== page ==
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FATSO  : FAT CHANCE OF CLICKING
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Friday, May 4, 2012
Romantic comedy
Rajat Kapoor
Ranvir Shorey, Gul Panag, Purab Kohli, Neil Bhoopalam, Gunjan Bakshi
Lovers separating and uniting is a fairly common concept. But a natty dead lover returning in a grossly fat body? The freshness of the film lies solely in its different approach to uniting the lovers.

The plot: Attractive Nandini (Gul Panag) and natty-trim Navin (Purab Kohli) are engaged to be married and he is in celebratory mood with friends Yash (Neil Bhoopalam) and Sudeep (Ranvir Shorey).

A car crash leads to Navin’s death and he finds himself amongst the authorities of Death in an ambience similar to an overcrowded municipal office. And, like it happens with earthly municipal officials, there’s been a mix-up. Navin wasn’t meant to die, his fat friend Sudeep was the one slated to go. With his body already cremated, Navin can’t return to his own body and if he does want to re-enter earth, he can only come back in fatso Sudeep’s shape.
Navin wants to woo Nandini back but is she going to fall for this overweight avatar she knows as Sudeep?

The good: The USP of the film is its portrayal and treatment of death which is peppered with humour. Parts of the film are interesting to watch like the theatre sequence well linked with a short film. Ranvir Shorey does full justice to his character, beautifully bringing out the transition that his character undergoes. Gul Panag doesn’t fare badly either.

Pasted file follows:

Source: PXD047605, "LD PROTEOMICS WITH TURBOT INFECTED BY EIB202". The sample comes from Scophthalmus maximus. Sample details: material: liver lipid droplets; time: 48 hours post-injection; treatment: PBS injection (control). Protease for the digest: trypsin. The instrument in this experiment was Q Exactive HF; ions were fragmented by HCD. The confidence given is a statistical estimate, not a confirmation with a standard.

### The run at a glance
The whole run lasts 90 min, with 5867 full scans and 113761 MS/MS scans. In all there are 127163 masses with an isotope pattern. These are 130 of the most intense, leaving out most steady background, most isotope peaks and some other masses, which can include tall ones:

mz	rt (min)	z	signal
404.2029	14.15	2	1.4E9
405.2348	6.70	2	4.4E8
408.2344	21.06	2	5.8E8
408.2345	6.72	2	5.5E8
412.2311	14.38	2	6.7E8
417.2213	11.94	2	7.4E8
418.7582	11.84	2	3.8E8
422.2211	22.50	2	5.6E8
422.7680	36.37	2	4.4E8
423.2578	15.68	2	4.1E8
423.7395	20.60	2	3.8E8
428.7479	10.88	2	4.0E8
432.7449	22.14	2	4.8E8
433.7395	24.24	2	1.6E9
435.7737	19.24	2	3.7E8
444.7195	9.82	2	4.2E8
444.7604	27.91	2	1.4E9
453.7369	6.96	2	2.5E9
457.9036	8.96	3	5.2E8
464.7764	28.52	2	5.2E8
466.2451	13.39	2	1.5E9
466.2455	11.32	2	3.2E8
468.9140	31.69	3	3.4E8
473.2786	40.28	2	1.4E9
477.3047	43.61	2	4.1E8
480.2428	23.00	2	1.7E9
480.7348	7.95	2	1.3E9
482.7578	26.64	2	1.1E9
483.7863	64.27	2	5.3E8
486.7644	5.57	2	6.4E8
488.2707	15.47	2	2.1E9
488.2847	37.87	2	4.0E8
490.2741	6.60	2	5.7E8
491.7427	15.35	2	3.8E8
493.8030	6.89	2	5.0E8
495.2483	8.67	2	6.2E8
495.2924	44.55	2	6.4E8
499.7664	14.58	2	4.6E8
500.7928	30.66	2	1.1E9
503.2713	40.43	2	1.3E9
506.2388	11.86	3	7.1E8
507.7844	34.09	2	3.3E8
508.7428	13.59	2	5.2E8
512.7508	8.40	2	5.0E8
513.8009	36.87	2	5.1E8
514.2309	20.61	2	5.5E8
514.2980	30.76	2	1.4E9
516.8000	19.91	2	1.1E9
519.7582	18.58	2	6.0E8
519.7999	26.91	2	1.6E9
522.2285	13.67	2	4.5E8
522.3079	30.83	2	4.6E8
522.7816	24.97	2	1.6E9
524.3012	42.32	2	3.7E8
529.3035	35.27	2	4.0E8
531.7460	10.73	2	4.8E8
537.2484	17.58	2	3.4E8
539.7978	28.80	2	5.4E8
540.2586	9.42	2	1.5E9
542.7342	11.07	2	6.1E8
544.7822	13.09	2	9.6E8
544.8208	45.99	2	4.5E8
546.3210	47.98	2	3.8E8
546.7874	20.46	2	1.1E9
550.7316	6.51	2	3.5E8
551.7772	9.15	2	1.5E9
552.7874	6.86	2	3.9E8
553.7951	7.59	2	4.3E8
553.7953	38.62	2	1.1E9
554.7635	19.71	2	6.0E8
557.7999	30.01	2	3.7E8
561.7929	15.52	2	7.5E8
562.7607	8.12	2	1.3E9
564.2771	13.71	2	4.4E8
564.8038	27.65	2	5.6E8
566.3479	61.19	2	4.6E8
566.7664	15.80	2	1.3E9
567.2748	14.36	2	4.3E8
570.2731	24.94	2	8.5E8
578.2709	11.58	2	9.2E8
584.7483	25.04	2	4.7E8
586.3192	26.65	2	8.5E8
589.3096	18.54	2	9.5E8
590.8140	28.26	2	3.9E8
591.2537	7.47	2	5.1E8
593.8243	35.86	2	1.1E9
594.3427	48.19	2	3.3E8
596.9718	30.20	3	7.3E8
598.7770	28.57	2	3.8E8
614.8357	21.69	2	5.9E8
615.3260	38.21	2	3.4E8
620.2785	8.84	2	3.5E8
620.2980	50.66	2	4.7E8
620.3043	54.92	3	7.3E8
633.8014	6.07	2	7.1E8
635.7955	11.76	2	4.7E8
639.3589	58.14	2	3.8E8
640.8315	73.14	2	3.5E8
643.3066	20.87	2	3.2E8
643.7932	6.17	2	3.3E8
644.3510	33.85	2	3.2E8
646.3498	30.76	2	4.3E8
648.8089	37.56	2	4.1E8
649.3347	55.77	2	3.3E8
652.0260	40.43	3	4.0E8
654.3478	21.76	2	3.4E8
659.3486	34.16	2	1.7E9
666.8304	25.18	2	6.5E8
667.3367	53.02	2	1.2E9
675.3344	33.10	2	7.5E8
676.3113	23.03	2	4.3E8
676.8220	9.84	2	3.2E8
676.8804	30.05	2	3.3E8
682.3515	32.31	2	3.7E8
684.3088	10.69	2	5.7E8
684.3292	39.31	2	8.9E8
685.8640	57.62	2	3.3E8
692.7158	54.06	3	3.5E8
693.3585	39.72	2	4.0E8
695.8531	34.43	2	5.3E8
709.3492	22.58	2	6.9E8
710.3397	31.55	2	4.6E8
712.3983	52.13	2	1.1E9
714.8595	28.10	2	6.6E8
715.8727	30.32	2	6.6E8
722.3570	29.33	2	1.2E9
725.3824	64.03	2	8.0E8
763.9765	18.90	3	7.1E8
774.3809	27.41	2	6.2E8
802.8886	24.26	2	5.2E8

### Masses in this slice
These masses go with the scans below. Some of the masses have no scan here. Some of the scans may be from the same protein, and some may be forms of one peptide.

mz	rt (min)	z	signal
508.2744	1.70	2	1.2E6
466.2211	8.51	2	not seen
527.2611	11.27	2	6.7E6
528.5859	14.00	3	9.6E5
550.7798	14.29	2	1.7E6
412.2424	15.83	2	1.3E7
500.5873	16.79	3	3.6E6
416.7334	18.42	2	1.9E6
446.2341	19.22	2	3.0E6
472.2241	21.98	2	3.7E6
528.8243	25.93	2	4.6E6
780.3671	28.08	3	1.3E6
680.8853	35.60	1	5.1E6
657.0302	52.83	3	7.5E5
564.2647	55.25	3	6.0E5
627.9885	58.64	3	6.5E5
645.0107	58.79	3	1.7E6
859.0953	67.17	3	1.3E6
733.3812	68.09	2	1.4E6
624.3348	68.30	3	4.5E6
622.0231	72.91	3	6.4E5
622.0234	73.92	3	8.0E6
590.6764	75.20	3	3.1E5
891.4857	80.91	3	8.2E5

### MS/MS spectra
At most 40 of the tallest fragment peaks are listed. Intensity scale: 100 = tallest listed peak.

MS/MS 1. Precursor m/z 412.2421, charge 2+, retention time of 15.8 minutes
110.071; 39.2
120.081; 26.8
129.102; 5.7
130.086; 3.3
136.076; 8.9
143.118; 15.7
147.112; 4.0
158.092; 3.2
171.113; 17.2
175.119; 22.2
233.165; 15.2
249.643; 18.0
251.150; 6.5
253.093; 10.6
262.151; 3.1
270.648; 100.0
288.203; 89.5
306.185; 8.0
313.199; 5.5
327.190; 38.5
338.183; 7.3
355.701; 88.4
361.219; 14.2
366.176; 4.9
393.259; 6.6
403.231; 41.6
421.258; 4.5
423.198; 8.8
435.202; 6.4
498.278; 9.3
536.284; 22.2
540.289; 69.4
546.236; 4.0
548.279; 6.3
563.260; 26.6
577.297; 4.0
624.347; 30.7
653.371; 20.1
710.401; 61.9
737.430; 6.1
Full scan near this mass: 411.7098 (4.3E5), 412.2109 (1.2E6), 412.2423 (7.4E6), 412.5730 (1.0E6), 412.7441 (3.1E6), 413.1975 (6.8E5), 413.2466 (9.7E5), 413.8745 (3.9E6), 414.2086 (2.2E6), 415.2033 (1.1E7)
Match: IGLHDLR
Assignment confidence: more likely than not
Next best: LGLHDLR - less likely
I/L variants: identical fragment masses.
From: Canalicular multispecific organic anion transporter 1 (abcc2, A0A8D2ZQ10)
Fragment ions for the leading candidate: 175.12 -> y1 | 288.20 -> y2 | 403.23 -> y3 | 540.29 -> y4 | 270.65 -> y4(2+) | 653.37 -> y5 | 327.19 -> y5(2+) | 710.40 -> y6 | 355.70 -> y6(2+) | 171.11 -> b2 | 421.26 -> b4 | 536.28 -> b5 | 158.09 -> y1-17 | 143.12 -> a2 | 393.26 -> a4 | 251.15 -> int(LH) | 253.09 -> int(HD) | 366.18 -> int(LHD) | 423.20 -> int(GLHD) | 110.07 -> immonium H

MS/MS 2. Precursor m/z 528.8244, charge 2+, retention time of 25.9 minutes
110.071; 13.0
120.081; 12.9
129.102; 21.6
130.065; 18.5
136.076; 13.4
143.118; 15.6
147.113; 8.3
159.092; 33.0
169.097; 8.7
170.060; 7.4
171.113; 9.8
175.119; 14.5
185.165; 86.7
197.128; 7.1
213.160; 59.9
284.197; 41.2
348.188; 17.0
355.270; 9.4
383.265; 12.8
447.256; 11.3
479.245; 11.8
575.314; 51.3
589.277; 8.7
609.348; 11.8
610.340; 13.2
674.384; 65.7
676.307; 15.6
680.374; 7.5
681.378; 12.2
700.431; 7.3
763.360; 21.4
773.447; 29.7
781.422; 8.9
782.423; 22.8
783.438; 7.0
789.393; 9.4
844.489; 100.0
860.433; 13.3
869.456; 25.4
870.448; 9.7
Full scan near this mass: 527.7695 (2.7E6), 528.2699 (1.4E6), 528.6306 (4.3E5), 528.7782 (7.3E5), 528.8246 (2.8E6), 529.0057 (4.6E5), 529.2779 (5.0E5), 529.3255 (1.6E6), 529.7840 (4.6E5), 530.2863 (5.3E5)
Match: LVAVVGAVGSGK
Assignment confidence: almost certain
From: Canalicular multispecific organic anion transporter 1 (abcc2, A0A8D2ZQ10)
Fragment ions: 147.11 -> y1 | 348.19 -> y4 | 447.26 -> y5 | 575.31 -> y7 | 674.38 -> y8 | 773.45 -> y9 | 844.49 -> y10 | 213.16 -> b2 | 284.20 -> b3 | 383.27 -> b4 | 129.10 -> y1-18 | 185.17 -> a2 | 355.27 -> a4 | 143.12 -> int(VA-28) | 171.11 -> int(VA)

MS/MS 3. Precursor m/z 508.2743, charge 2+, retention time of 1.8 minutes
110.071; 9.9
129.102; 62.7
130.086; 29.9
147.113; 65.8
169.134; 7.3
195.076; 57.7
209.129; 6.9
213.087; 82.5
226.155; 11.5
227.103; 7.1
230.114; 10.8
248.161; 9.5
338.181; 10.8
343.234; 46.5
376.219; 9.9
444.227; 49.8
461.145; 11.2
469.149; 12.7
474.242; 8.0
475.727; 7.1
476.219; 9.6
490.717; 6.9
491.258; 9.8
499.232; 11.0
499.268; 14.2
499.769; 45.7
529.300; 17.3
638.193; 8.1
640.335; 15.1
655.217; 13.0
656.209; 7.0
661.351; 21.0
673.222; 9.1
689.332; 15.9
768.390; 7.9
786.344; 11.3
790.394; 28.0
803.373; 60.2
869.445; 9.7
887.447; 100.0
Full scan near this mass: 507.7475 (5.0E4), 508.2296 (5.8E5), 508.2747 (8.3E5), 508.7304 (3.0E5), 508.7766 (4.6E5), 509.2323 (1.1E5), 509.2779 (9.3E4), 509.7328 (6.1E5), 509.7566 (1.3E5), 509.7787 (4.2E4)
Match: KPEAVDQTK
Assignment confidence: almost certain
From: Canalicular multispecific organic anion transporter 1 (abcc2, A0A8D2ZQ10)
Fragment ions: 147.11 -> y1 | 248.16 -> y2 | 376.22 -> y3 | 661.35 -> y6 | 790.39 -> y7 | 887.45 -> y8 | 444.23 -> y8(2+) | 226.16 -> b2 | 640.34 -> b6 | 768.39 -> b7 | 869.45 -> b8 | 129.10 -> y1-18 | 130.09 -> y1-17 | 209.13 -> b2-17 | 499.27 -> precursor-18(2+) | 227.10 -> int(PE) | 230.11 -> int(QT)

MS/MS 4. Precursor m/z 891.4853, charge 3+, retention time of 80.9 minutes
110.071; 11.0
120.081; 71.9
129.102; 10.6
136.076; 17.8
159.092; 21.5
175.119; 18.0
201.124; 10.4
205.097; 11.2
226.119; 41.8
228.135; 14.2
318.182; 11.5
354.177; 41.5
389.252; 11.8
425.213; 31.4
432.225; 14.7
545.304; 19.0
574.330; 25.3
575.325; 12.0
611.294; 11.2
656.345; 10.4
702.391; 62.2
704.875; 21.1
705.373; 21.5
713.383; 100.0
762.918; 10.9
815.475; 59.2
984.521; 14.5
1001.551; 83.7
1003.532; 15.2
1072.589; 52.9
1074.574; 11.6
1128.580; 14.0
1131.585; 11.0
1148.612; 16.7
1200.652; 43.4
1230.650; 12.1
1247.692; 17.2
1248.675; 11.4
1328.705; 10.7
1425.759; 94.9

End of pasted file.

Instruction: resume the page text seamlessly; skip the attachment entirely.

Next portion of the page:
The bad: A wayout idea that’s executed without wow-excitement. Although unconventionality is what sets the film apart, it is stretched so much that even at just about 2 hours, it feels tediously long. Nothing stands out as an exhilarating must-watch, including the music (Sagar Desai). There are a few sequences such as Yash’s girlfriend getting drunk and attempting suicide which is irrelevant and contributes little to the narrative. Monotony enters the story (Rajat Kapoor) with the lack of a sub-plot. It gets claustrophobic too, being shut with just these handful of characters without relief, and the snail’s pace adds to the feeling that we’re getting nowhere. Nandini’s unexplained shift in affection is jerky, like someone suddenly decided to get going in some direction, never mind how you change gears.

Overall: A novel concept and Ranvir Shorey are the only anchors to a sinking tale. Can’t imagine the mass audience sitting through this one.

– Nikita Periwal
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